Opening Scene Prompt

Here is my last opening scene prompt to wrap up January’s theme of beginnings. The instructions for it are the same as last week’s prompt. Write down your first impressions of this photo for characters, setting, and plot. Then use those impressions to write an opening scene for a story.


  • Workers on their way home
  • People bundled against the cold
  • Everyone looks alike


  • Winter
  • Cold
  • Dismal
  • The world is gray


  • A worker is depressed.
  • A worker is frustrated with the every day dullness of routine.
  • A worker wants to break free.

Here’s my opening:

If I don’t make a change soon …

I stopped in the middle of the sidewalk, my left boot sliding on a patch of ice hidden under the charcoal-streaked snow.

People, workers leaving their jobs like me, bundled to their eyes against the freezing weather, trudged past, heads bent. Were they watching for slick spots or could think of no reason to lift their gaze?

Fat flakes drifted from a putty-colored sky. Even if enough snow fell to cover all the dirt, it wouldn’t change the fact that underneath, the snow was stained, spoiled.

I turned my face to the sky, the flakes brushing against my skin on their way to oblivion. That’s where I felt I was heading.

For more prompts to start a story, click here.

Opening Scene for a Story

This week’s photo prompt combines all the ones from the last three weeks. Instead of focusing either on characters, settings, or plot, write down your first impressions of this photo for all three. Then use those impressions to write an opening scene for a story.


  • Two girls, not older than ten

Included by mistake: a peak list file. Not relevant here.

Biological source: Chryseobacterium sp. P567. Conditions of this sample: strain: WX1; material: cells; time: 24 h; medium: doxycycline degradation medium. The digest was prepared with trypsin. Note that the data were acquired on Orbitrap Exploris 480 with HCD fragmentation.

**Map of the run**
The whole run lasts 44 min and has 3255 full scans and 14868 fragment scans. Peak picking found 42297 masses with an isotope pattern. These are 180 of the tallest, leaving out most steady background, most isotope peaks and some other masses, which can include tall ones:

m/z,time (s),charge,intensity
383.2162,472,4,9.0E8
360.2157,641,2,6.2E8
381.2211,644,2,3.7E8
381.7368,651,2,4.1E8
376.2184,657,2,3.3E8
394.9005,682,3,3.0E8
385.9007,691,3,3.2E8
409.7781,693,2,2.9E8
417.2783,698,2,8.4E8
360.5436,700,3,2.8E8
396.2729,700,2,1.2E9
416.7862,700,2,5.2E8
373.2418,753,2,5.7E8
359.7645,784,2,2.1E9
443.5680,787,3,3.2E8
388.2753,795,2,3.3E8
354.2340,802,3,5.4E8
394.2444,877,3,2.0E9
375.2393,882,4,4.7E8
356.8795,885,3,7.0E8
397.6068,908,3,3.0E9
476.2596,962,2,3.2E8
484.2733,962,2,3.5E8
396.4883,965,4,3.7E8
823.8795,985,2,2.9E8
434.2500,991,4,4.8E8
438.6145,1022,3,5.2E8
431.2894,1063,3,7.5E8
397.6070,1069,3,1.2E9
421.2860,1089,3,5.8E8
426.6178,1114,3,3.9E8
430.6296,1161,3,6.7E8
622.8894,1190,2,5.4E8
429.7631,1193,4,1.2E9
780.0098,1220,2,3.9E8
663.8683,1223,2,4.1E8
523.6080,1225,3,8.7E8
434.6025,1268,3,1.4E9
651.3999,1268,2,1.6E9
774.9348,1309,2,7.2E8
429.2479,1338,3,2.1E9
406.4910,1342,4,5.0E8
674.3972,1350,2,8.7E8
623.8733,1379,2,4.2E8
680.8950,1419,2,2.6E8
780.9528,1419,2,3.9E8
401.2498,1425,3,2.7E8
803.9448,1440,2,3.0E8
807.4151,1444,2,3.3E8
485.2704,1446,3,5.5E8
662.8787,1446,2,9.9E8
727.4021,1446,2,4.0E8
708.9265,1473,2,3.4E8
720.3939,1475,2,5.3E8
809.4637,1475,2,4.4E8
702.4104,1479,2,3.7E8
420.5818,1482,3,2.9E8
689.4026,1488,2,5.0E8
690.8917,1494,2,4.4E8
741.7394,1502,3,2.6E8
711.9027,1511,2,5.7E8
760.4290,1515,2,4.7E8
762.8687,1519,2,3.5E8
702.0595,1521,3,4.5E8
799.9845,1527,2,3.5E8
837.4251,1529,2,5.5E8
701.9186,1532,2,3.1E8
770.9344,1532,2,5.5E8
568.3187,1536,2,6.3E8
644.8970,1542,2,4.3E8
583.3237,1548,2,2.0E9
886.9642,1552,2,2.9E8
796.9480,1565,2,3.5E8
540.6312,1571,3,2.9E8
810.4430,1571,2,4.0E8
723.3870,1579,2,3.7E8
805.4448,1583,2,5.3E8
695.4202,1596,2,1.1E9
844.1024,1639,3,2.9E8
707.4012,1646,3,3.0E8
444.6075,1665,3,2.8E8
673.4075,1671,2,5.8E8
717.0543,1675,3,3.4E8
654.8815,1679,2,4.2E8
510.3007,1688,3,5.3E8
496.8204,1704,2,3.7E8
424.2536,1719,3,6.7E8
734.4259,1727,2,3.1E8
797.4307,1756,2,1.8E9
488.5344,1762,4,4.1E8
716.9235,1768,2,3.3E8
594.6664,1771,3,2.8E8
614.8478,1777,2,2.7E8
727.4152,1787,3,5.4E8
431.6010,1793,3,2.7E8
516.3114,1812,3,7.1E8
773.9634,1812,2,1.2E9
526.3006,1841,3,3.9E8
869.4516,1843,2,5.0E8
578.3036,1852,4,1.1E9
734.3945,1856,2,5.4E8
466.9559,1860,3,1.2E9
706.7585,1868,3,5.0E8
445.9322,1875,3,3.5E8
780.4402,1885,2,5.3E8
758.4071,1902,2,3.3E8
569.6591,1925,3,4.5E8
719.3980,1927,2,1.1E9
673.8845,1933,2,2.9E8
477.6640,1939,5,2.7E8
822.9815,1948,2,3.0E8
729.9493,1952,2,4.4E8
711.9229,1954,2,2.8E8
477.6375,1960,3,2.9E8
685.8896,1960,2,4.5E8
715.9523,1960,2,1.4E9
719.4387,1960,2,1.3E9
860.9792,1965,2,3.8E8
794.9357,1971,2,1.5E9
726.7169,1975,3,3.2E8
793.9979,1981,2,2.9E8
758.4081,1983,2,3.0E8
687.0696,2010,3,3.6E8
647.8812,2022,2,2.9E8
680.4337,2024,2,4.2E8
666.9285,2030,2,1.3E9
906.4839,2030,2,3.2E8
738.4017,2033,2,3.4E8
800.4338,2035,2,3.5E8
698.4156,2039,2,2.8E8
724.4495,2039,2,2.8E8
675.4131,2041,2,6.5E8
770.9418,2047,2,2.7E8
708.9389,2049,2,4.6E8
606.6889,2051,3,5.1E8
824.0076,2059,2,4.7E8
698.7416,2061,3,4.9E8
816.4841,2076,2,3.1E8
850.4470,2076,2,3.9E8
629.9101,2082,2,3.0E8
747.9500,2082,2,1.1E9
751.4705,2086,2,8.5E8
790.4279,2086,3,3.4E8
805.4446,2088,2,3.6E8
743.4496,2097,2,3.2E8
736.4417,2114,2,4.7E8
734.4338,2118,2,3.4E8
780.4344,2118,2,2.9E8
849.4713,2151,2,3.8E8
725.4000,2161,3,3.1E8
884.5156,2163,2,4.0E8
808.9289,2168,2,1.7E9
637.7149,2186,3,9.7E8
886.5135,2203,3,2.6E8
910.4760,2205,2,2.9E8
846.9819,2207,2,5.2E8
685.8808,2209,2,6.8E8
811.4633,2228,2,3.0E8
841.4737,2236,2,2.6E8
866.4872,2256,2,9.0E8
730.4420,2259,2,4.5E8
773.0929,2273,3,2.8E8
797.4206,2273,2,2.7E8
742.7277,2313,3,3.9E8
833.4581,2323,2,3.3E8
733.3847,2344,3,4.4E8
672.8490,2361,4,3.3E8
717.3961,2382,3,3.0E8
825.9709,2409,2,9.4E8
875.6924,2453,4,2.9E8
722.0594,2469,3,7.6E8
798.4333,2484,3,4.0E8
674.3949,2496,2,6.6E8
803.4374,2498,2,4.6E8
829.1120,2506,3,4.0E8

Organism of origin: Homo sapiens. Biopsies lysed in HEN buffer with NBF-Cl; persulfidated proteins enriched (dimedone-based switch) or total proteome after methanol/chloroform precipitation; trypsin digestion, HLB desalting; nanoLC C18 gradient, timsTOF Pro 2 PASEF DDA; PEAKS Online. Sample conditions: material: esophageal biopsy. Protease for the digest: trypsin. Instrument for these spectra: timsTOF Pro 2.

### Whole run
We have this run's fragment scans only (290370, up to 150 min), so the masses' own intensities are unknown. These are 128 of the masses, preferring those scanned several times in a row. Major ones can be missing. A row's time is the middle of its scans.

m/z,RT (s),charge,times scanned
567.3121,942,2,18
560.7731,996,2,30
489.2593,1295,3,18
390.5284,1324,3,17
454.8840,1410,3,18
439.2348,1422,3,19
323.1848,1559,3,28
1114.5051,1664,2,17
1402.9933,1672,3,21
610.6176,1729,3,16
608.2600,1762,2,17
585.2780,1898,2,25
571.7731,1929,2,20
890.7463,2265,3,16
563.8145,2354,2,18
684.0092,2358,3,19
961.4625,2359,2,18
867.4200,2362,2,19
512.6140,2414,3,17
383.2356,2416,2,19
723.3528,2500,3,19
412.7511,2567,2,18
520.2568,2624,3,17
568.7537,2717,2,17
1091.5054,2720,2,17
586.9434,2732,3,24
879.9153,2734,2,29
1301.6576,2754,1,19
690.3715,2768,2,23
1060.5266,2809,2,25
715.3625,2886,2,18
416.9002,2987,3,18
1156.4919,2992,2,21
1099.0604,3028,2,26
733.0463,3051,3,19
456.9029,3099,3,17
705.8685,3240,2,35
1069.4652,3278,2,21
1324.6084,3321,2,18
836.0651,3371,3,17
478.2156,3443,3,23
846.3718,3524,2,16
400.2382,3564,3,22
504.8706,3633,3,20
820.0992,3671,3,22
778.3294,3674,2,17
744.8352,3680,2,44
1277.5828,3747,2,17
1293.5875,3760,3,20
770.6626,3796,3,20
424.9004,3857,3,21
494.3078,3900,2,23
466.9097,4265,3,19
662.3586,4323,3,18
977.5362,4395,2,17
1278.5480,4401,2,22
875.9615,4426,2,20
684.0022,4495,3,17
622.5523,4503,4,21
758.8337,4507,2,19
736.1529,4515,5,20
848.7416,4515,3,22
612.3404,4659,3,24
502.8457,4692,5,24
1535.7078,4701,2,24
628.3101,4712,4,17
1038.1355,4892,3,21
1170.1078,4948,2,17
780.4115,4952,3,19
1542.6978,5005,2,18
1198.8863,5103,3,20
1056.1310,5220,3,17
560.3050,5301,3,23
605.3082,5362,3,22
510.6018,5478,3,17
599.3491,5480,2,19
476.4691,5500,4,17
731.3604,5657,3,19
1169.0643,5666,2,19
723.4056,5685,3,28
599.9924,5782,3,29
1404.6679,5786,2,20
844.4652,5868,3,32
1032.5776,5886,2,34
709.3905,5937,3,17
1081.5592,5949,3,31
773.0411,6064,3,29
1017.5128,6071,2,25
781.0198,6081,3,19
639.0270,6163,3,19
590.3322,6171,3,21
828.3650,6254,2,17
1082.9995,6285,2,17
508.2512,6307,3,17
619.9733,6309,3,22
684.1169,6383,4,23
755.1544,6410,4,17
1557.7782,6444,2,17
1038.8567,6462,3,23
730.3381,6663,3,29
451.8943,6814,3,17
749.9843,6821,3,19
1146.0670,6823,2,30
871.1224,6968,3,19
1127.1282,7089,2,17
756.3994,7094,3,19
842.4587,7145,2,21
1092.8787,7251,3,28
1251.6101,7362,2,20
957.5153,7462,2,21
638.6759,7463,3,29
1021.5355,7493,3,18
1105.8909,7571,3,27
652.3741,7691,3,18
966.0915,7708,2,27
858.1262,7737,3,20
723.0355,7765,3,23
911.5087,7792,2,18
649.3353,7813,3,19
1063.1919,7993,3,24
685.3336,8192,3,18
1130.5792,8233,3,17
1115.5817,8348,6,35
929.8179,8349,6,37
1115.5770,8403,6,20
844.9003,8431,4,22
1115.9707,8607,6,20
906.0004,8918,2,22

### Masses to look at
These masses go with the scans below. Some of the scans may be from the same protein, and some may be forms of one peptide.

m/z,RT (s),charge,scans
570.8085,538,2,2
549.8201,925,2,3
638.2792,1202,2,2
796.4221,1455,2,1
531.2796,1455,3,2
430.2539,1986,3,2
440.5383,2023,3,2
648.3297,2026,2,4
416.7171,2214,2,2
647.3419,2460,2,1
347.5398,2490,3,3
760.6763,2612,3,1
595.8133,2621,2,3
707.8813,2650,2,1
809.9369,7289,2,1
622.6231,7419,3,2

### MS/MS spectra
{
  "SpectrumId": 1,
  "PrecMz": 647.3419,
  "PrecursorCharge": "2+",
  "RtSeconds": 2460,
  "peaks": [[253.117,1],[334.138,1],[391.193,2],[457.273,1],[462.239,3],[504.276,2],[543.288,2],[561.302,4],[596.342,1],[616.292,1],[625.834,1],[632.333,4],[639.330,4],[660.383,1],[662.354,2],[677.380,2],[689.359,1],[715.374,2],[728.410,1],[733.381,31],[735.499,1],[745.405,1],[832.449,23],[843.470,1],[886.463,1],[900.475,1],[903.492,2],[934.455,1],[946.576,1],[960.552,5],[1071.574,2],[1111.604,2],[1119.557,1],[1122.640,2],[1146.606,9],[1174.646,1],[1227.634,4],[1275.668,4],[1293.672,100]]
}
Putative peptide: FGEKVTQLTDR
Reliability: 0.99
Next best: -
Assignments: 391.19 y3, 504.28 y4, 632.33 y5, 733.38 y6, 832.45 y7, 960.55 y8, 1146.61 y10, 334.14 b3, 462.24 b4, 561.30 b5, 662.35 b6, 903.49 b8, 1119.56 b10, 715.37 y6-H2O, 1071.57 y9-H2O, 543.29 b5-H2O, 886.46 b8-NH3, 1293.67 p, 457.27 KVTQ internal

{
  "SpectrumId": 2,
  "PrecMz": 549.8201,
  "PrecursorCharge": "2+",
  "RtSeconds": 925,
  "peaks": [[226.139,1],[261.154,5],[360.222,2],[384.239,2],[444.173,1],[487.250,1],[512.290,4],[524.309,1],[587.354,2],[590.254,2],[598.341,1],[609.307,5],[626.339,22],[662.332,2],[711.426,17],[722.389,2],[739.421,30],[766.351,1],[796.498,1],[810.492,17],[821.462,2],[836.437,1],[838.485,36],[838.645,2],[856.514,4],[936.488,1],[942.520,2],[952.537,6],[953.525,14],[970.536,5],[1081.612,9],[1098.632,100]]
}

• Wearing summer clothes
  • One girl is holding summer flowers, the other maybe leaves or a turtle
  • Look enough alike to be sisters or cousins
  • The one on the left looks slightly older


  • In the woods or in a park
  • Paved path or road
  • Summer
  • Girls are comfortable in setting


  • The girls are making up from a fight
  • The older girl is telling the younger one about something she saw
  • They are chatting while they wait for something
  • The older girl is suggesting something to do

Here’s my opening:

My cousin Lucy and me sat on the empty road. We wouldn’t get squished. Nobody used the road any more except hunters in the fall and winter. The road was a little warm because the sun ooched between the branches of the tall maples and sycamores.

I stroked the baby turtle I’d found near the car where the man and woman were arguing. I said, “I wished they’d leave.”

Lucy wiped some hair away from her mouth. “I know. We can’t play Princess Rescue with grown-ups around.” She tilted her head, listening, so I did too.

I heard a kind of buzzing but it wasn’t bees. But I wasn’t sure if it was the man and woman talking either.

Lucy looked at the asters in her hand. “Do you recognize those people?”

“Nope. Nobody ever comes around here since Old Mr. Hardy died and nobody works his farm.”

A scream made me and Lucy jump up. Then it got real quiet, creepy quiet.

I stepped closer to Lucy. “Was that a happy scream or a scared scream?”

How would you use this opening scene for a story?

Character Story Starter

This week’s prompt is a character story starter instead of one for a setting, like I had last week. Who is this girl? Or is she a woman?

Again, like last week, right down your first impressions without analyzing them.

  • Careful of her appearance
  • Fashionable but not trendy, individual taste stands out
  • Thoughtful
  • Stunned and trying to hide it
  • Disturbed
  • Masking strong emotions

Here’s my opening to a story with this character:

So that’s why Mom’s been so secretive. Well … more secretive than usual.

Pressing against the restored train depot, I tugged at a stray hair as Mom bent her head toward the mouth of a man who was dressed better than I was and might have been old enough to finish his undergrad degree.

“Hey, Ava.” Sydney Townsend popped up in front of me, blocking my view of Mom and her new boyfriend. “What’re you doing at the park? I thought you hated fresh air.”

Forcing on my cool expression, I said, “I decided I hadn’t given fresh air a fair chance, so I came out here today. But I was right. It’s as horrible as I thought. I’d better get home before too much contaminates me.”

I ducked around her. Mom and Boyfriend were gone, but they couldn’t have gone far. I walked as quickly as my high-heeled boots let me in the most likely direction.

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